Sen. Susan Collins, R-Maine is surrounded by reporters as she heads to the Senate on Capitol Hill in Washington, Thursday, July 27, 2017, while the Republican majority in Congress remains stymied by their inability to fulfill their political promise to repeal and replace "Obamacare" because of opposition and wavering within the GOP ranks. (AP Photo/J. Scott Applewhite)

A handful of Republican senators showed immense courage and wisdom in the wee hours Friday by stopping the partisan train wreck speeding toward the country’s ailing healthcare system.

Colorado Republican Sen. Cory Gardner was not one of them.

Thanks to the bravery of GOP senators Lisa Murkowski, Susan Collins and John McCain, the so-called “skinny repeal” of Obamacare failed as the three lawmakers joined 48 Democrats and independents to kill the ill-conceived bill.

The measure was a self-describe disaster even by the Republicans who pushed to approve it. That alone, speaks to the sickness that has overcome Washington and our system of government. The hope of Republicans like Majority Leader Mitch McConnell and Sen. Ted Cruz was to pass any bill at all, no matter how repulsive or dangerous, and move it to the House to create something Republicans liked better.

McCain, Murkowski and Collins called the repugnant plan for what it is, crap. They reminded senators and the public that there is nothing now to prevent the House and Senate from collaborating on a plan to improve the terminally ill American healthcare system. The system of committees, amendments and hearings has serve the country for more than 200 years.

It’s telling that these three courageous Republican senators were not only vilified by their peers and President Donald Trump, but that their clear message was drown out by the same political spin that bodes ill for all of America.

The truth is, every expert in the industry said that what the GOP is proposing will only make the healthcare crisis worse for everyone in the country, and an overwhelming number of Americans didn’t want Republicans to do it.

Cruz later went on to warn fellow Republicans that there could be serious political backlash for the GOP since they failed to “repeal” Obamacare, as they’ve promised to do for three election cycles. Cruz and so many Republicans simply don’t get that Americans don’t care what mechanism Congress uses to fix the problem, they just want access to affordable healthcare. They want what drove Congress and President Barack Obama to create the Affordable Care Act in the first place.

It’s spiteful Republicans that are hung up on “repeal” — not the public.

Cruz is right for the wrong reasons. There most certainly will be a backlash from voters for Republicans pitching plans that are far worse than Obamacare and then trying to pretend they’re not.

The backlash here in Colorado against Gardner is heartily warranted even though his behavior is hardly a surprise.

In The Aurora Sentinel’s 2014 endorsement against Gardner for the job he now holds, the reasons why he was wrong for the job then played out during the last few weeks and early Friday morning as the congressional healthcare drama came to a close.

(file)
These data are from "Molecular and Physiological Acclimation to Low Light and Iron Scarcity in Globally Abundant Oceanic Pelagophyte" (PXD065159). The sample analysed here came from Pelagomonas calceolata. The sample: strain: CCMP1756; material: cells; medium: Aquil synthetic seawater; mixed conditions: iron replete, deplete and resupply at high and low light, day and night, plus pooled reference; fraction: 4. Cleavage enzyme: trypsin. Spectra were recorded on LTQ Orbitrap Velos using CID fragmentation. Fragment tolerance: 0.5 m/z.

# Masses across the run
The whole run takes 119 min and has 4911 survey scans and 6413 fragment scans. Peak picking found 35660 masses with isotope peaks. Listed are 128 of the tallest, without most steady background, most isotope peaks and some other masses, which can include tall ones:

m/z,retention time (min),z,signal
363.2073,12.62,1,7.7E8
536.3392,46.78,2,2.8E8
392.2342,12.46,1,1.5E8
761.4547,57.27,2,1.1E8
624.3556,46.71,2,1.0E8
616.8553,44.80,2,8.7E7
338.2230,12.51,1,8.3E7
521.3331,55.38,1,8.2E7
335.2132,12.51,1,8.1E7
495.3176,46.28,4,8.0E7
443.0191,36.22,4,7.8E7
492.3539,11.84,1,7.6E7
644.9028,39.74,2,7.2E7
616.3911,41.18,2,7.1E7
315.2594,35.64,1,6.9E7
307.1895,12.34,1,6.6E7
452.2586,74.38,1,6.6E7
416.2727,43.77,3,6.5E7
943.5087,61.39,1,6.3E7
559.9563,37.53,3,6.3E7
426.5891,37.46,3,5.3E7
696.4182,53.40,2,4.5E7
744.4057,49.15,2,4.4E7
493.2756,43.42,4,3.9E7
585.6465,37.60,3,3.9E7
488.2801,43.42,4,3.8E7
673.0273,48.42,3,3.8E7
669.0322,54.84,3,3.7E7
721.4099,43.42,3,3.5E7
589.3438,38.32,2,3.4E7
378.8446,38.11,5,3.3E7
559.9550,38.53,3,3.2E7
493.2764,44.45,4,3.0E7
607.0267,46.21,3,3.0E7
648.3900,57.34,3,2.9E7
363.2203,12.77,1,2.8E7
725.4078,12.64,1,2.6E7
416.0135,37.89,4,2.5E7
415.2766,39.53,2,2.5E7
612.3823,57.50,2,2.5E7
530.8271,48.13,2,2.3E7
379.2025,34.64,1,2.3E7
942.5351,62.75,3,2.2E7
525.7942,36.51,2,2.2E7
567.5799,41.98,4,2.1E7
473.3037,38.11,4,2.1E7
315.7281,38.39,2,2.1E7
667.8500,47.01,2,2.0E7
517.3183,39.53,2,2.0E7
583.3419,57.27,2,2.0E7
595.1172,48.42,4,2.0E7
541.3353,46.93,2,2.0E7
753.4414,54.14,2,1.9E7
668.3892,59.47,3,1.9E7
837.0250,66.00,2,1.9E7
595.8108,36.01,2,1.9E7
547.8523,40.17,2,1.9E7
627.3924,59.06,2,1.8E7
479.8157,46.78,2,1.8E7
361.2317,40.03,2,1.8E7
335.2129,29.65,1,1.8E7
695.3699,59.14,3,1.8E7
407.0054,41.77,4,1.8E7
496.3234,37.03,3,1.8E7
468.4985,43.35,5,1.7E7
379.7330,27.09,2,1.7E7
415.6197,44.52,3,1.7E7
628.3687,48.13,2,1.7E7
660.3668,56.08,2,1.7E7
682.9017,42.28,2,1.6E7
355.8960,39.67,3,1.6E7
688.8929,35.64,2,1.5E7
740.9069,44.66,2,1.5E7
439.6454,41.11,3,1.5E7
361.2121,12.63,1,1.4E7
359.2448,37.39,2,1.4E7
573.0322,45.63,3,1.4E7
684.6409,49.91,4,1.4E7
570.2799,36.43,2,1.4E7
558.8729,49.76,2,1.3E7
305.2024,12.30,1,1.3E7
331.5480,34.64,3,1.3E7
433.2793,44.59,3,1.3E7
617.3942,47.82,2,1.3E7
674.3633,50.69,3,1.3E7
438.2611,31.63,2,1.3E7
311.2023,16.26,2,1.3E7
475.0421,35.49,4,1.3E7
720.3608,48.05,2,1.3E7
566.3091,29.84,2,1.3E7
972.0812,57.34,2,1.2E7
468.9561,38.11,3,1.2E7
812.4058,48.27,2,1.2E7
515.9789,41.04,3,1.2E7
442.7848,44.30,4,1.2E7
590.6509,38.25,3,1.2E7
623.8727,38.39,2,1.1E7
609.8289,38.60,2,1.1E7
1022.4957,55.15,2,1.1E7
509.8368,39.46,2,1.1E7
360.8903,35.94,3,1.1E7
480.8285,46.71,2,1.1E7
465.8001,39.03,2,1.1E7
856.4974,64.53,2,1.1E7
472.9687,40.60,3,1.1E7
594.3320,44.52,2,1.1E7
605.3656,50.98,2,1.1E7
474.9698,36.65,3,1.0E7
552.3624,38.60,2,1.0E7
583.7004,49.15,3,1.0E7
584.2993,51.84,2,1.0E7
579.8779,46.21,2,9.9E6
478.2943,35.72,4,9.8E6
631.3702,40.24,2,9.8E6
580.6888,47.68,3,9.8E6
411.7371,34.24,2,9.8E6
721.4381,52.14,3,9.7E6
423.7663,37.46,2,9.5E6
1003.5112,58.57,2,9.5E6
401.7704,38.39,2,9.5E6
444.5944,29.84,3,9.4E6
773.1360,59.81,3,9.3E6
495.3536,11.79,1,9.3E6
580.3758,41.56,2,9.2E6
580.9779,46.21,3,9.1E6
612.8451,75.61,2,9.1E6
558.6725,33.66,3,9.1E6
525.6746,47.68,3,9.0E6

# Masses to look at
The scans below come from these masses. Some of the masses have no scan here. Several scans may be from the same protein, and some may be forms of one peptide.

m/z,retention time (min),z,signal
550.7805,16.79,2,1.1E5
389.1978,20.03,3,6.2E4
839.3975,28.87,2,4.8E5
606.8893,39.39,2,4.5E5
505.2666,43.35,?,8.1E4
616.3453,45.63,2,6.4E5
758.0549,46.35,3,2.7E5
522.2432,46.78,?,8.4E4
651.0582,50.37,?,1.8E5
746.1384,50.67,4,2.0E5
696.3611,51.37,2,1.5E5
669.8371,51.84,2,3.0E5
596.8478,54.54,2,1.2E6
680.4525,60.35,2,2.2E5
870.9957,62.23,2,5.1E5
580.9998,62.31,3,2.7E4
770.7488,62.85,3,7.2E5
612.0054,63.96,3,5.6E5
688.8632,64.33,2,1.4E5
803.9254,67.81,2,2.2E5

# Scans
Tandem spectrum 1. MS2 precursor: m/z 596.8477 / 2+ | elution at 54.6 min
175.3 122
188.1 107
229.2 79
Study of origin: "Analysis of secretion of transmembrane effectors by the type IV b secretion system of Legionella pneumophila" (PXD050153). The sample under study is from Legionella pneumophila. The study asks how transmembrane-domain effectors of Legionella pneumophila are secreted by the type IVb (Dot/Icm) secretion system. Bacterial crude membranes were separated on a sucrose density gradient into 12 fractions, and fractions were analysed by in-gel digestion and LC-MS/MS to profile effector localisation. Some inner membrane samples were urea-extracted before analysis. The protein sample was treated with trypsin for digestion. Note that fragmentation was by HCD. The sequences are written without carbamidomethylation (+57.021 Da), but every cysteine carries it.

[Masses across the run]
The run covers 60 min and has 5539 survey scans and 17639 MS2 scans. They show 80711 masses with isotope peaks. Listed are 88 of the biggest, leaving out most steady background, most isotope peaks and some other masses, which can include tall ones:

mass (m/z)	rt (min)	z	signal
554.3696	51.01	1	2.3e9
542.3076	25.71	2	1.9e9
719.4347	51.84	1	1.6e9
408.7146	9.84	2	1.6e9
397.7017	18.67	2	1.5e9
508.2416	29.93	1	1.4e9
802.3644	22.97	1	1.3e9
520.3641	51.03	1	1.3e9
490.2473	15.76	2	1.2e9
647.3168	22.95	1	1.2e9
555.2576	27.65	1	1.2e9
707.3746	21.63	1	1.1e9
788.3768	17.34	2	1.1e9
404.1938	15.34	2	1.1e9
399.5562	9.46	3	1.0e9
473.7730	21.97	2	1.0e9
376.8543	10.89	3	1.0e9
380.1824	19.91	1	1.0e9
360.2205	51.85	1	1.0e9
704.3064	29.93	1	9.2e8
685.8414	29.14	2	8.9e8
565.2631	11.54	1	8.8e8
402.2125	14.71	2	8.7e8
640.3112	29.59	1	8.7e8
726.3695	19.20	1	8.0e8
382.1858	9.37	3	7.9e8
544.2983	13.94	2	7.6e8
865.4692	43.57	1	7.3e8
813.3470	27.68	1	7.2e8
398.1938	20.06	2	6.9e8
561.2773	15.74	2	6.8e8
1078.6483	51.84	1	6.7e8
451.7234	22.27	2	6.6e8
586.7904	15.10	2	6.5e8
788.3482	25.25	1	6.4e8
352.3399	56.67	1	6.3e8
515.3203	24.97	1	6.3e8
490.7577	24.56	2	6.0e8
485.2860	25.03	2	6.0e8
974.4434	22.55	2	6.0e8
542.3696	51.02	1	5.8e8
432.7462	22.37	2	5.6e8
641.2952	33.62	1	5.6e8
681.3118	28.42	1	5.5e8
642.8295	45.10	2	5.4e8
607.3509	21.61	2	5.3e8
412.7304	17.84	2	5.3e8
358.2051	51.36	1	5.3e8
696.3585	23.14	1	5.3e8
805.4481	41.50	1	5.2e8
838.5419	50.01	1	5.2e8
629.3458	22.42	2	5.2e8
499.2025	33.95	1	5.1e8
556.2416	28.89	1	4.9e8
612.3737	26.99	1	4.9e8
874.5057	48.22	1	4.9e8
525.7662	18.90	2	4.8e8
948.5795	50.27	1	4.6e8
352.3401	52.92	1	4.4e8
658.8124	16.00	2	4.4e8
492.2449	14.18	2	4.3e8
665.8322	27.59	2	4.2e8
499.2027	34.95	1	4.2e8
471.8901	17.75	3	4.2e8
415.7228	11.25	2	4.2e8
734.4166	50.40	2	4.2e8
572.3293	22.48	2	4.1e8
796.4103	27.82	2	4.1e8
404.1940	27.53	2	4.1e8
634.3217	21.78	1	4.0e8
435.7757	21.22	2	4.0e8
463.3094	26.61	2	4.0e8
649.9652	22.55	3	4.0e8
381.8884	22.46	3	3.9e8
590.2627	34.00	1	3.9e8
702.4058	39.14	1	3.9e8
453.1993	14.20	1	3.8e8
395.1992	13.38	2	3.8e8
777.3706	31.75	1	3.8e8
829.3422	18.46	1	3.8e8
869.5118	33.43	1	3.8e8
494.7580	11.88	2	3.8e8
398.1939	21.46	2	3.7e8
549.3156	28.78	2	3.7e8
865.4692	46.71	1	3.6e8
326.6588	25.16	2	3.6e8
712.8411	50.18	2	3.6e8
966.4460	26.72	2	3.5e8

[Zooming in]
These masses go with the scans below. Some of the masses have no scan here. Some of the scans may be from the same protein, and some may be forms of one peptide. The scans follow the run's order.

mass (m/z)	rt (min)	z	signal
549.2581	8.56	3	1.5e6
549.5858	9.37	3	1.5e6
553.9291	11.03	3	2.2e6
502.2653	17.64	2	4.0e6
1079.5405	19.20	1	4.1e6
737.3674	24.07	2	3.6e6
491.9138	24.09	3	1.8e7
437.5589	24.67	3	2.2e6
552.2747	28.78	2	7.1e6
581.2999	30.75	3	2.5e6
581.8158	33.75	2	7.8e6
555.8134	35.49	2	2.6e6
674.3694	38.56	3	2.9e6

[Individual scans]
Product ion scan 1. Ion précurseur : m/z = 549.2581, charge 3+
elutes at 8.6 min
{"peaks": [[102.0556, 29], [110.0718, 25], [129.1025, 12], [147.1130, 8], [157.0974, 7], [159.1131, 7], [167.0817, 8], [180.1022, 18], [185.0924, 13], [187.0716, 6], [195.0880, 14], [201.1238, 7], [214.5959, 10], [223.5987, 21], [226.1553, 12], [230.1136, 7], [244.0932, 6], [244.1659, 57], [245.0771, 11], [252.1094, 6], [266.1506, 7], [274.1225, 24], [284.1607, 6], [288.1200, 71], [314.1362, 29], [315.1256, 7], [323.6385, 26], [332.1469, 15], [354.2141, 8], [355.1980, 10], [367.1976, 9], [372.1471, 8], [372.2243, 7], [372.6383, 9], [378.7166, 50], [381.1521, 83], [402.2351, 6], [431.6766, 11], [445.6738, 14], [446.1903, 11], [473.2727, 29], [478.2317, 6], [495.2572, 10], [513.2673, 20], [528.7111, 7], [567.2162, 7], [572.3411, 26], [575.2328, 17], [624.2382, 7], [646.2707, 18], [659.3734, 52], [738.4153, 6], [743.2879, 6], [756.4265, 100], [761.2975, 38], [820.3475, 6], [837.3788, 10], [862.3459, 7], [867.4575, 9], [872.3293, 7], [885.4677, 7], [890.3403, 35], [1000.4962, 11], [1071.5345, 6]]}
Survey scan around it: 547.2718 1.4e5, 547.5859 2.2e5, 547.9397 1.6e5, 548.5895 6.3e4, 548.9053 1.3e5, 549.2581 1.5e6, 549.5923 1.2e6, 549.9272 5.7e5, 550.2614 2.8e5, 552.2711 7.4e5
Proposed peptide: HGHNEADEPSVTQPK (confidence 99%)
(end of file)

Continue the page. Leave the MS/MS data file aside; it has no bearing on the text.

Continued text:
“Make no mistake, Congressman Gardner is not a credible candidate for the Senate seat,” the Sentinel pointed out in its 2014 endorsement. “His campaign has been decimated by deceits and distractions. It’s political bait-and-switch at its worse, and Colorado voters can easily see through it.”

That’s what Coloradans got from Gardner on this issue. Deceit and bait-and-switch. Gardner promised to work to protect the state’s critical Medicaid system from Republican Trumpcare plans, and then he voted for these plans instead. He was coy in pretending to live up to his promise to push back against his own party when it hurt Colorado’s interests and instead joined the far-right political frenzy, putting his partisan political interests above those of the his state and his country.

Gardner this week showed himself to be everything the Sentinel warned he would be in Congress: cunning and bogus. He not only was willing to sell out the urban poor and middle class struggling heavily with the cost of increasingly expensive and useless health insurance policies, he was willing to sell out his own rural roots and neighbors. Every study or analysis showed that rural hospitals in Colorado and across the country would fail under GOP proposed cuts to Medicaid.

It’s time for Gardner and his ilk to push away from the elements of their party who are so vindictive and reckless and honestly moved toward the middle to find workable, bipartisan solutions to the problems of Obamacare.

It’s time for Democrats to accept that the solutions may require Republicans to be allowed to “repeal” Obamacare and replace it with something very much like it so they can save political face. At this point, Americans don’t care about the politics of this quagmire, they just want affordable healthcare and for Congress to solve this so lawmakers can work the country’s other mounting problems.